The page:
Logistics in a small business

Whether you’re crafting necklaces at home to sell online or overseeing the operations of a busy restaurant, logistics affect you. In fact, every business is affected by logistics to some extent.

What is logistics?

Logistics is the management and control of the flow of goods and services from the source of production to the customer. Even service businesses rely on logistics to receive their supplies.

How can small businesses manage logistics?

Small businesses that rely on foreign manufacture of their goods must determine the best, most efficient way of getting those goods home to North America. Investigate your options for shipping and handling. Talk to large, global logistics providers LIKE UPS Supply Chains Solutions, which uses its own aircraft to handle shipping of product.

No matter what size your small business is, make sure you understand your logistics – so much of your business can depend on its smooth operation. Get to know all the variables of getting your product from Point A to Point B. You don’t have to be an expert, but get a working understanding of things such as cost, suppliers, industry trends, market demand, even certain rules and regulations that might affect your logistics.

For more on operations management, check out a recent blog post about all the moving parts of operations management in a small business.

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What is an operations process?

You may have heard the phrase “operations process” in relation to small business ownership before, but what is it exactly?

Basically, operations processes transform inputs to outputs. Inputs are things like raw materials, labour, equipment, information, and money. Outputs are products or services, as well as the level of customer satisfaction people have after they’ve purchased from you. Operations processes are different for retail, manufacturing, and service businesses – but the underlying idea is the same for all businesses, big and small.

Want to see it in action? Let’s use a flower shop as an example. Lauren, the shop’s owner, has to transform cut flowers, ribbons, wire vases, florist time, knowledge, and other resources into a deliverable flower arrangement. This arrangement must be packaged with a card delivered to the right person at the right time, and make the customer happy. All of this is Lauren’s operations process in action.

Here’s a closer look at the different components of Lauren’s operations process. She must:

  • Purchase the right flowers from the right suppliers (purchasing);
  • Have those flowers delivered at the right time in perfect condition to the shop (materials management);
  • Make sure to have a trained florist on hand to assist customers (knowledge, labour and production);
  • Create the floral arrangements in such a way that they are consistently high quality and works of art (quality control); and
  • Ensure each and every customer is thrilled (customer satisfaction).

As you can see, an operations process is linear. The inputs go through a transformation stage and become outputs.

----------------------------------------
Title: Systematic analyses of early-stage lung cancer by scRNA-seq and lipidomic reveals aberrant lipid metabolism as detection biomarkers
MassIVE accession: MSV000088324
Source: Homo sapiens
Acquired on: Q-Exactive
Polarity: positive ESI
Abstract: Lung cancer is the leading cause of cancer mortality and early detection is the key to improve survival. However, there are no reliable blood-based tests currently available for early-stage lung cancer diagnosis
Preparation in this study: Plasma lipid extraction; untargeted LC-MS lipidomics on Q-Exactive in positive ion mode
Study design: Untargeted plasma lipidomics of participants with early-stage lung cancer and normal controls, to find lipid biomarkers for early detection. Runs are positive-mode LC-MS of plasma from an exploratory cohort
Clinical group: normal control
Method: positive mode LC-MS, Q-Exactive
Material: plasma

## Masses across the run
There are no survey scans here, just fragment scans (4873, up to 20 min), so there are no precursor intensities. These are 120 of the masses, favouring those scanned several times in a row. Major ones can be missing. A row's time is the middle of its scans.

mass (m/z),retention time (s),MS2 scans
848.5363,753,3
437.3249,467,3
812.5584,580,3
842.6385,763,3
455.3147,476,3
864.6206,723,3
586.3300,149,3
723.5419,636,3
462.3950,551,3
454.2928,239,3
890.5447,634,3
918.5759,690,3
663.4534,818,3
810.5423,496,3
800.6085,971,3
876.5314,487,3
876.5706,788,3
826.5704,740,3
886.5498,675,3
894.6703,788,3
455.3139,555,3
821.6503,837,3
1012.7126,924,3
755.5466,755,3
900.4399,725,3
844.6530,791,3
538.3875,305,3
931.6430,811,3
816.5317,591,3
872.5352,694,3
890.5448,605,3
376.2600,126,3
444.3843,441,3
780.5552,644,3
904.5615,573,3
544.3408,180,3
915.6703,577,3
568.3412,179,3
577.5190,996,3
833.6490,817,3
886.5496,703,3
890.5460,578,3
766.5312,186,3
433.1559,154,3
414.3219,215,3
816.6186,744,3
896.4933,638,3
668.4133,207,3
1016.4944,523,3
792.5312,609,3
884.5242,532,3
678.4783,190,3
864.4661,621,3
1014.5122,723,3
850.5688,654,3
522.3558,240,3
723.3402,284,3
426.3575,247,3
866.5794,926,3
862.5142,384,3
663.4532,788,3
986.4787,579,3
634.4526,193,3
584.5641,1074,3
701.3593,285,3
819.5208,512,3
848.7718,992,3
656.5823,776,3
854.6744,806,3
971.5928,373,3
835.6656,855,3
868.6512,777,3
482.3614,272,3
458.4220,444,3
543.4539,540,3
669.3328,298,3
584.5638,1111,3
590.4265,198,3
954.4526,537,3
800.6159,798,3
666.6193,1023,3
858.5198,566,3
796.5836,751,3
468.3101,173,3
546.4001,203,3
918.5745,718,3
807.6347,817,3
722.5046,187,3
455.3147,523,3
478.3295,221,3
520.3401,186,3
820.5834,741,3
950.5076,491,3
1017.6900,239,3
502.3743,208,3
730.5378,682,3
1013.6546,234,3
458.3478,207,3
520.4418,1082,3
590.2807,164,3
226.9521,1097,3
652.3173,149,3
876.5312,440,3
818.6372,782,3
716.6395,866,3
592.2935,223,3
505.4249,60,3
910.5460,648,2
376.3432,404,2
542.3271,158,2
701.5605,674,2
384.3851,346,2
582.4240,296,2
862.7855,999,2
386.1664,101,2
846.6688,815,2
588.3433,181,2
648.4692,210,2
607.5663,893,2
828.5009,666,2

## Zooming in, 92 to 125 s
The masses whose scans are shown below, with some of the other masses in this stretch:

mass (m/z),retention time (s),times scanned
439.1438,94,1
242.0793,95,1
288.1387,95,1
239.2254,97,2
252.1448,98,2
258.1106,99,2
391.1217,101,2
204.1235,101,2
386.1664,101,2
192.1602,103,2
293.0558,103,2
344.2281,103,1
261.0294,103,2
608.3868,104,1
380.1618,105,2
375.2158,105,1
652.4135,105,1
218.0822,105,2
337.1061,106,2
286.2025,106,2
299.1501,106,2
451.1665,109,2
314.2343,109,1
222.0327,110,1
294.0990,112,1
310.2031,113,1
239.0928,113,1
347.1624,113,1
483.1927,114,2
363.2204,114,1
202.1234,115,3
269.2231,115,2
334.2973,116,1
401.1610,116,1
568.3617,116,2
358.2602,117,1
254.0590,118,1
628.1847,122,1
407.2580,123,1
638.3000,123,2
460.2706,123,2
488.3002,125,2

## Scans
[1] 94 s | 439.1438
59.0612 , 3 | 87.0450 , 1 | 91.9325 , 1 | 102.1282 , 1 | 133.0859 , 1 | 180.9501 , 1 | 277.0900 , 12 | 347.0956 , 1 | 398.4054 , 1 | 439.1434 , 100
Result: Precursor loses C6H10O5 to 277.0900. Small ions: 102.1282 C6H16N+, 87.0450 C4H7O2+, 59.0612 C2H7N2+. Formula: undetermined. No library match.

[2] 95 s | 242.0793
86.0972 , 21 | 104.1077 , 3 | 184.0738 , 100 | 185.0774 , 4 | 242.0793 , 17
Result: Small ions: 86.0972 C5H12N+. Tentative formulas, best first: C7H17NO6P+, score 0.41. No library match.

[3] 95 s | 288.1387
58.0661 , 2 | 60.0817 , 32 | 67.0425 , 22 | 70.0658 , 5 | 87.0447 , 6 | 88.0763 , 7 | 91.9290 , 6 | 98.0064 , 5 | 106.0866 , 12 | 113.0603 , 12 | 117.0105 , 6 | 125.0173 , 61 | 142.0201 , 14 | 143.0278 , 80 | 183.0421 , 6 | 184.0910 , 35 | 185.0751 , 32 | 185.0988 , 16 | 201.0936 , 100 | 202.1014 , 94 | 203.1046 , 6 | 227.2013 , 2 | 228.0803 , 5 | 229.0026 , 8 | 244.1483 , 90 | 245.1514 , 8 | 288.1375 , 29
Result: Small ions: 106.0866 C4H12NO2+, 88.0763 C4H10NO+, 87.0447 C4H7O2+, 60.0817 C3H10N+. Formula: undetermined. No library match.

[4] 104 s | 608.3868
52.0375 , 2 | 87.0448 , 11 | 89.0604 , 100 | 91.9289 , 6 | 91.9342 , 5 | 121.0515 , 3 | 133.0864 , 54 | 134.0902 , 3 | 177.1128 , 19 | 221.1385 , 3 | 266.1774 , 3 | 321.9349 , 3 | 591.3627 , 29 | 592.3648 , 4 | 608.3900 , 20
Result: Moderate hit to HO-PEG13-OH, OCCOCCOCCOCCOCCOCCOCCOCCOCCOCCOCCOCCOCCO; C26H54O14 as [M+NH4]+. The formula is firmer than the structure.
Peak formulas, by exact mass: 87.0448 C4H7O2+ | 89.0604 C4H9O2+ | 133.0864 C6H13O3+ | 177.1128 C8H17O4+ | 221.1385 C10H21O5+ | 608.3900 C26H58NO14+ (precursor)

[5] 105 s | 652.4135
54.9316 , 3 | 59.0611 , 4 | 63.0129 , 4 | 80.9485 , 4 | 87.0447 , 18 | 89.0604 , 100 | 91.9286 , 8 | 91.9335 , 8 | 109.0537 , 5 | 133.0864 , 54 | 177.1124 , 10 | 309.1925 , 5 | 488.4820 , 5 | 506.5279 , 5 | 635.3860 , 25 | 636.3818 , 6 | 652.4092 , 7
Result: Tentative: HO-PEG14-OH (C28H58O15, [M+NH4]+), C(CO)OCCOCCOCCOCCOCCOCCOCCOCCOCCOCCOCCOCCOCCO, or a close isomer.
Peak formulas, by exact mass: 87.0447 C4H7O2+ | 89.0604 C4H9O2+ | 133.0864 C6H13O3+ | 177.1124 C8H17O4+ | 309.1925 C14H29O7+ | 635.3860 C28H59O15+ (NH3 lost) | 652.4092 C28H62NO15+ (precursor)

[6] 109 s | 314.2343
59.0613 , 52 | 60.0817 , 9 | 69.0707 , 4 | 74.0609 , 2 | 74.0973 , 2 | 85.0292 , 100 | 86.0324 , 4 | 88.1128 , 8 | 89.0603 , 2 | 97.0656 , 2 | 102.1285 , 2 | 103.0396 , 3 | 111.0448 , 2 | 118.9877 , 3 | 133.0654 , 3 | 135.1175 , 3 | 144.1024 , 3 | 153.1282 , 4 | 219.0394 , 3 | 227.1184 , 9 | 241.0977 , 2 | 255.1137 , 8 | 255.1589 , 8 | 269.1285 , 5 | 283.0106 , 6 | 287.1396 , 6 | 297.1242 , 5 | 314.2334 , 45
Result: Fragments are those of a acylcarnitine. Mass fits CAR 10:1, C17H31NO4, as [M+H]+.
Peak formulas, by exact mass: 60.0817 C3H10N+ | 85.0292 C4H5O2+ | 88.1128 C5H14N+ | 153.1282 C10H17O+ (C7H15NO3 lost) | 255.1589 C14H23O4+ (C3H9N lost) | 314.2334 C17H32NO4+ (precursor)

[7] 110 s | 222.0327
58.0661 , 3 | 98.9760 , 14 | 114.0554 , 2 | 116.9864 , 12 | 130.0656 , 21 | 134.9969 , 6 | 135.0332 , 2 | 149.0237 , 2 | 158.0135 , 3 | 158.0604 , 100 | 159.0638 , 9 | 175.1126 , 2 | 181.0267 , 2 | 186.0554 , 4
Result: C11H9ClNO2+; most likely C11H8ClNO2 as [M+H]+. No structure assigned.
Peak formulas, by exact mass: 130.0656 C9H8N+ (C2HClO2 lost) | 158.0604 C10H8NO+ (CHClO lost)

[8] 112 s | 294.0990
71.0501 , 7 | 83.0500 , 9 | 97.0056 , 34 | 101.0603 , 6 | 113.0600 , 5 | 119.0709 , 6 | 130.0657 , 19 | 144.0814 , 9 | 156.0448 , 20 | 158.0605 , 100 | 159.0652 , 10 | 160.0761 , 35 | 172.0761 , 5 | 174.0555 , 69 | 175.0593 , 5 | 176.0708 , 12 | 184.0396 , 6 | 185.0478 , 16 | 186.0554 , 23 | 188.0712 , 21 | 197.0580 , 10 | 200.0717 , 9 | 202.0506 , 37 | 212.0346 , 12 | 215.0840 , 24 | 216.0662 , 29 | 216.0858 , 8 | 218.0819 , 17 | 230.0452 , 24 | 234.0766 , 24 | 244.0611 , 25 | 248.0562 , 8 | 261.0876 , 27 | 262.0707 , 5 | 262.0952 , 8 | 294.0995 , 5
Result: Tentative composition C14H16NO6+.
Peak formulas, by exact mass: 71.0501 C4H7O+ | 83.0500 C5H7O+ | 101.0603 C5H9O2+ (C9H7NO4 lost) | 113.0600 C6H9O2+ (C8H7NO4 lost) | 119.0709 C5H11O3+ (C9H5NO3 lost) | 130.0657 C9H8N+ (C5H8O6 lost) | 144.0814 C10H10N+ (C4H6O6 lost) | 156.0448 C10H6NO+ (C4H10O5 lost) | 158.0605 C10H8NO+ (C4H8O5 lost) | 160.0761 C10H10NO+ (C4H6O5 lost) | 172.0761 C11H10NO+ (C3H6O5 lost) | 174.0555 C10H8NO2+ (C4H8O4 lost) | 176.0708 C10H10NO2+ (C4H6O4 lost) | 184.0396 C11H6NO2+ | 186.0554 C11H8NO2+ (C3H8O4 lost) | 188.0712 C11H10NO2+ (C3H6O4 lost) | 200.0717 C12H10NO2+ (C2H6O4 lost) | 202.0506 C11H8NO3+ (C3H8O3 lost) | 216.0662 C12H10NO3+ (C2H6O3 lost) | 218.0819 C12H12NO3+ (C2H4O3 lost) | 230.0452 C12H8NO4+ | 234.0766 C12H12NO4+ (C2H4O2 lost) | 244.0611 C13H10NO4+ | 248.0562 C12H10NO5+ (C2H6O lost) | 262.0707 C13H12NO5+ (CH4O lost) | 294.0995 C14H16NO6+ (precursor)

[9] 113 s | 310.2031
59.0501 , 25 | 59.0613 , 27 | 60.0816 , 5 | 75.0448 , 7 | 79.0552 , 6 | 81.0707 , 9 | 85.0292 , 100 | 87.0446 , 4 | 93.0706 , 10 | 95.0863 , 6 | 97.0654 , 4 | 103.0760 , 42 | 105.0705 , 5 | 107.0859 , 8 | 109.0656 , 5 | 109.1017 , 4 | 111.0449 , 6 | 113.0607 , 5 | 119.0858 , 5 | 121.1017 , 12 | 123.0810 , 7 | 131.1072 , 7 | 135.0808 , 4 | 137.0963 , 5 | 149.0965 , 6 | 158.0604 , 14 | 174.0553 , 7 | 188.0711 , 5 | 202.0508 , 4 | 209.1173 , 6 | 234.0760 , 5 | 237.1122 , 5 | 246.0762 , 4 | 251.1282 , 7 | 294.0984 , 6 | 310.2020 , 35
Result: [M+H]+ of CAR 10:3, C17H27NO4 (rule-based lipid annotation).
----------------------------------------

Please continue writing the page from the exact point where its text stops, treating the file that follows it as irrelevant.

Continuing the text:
Every business undergoes some version of this process. Some companies are better at it than others, which becomes a competitive advantage for those small companies that learn to do this well. Each component of your operations process must be managed, measured for efficiency, and tested for effectiveness.

Next week we’ll talk about how the operations process differs between services businesses and product businesses. See you then!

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What is operations management?

When we talk about operations management in a small business, we’re talking about a lot of moving parts. So what is operations management? It refers to all the activities, processes and controls a small business uses to produce its products and services. The components of operations management include:

  • New product or service development
  • Inventory management
  • Purchasing
  • Manufacturing
  • Distribution
  • Logistics
Tips for creating an operations management plan for your small business

Whether your small business is in retail sales, manufacturing or a service company – or anything in between – you need an operations management plan. Of course, the operations plan for a hair salon won’t be quite the same as that of a small manufacturing business, but a plan is vital. How will you source your suppliers? How will your inventory get to your location? Who will control purchasing? Is it the same person who will control distribution? The list goes on! The components of operations management are interlinked, so a well-crafted operations management plan will ensure you are prepared.

Sounds complicated, but there’s a silver lining – entrepreneurs and small start-ups can design and implement new and innovative operations processes without having to overcome outdated ways of doing things. Older, larger businesses are always looking for ways to cut costs and improve operations. Small firms are fast and flexible, and can quickly gain the upper hand over the competition if they can deliver more efficiently too.

Have more questions about operations management? See what questions have already been answered in our Ask an Expert – Operations Management section. If you don’t see your question there – ask! We love talking operations management with fellow entrepreneurs.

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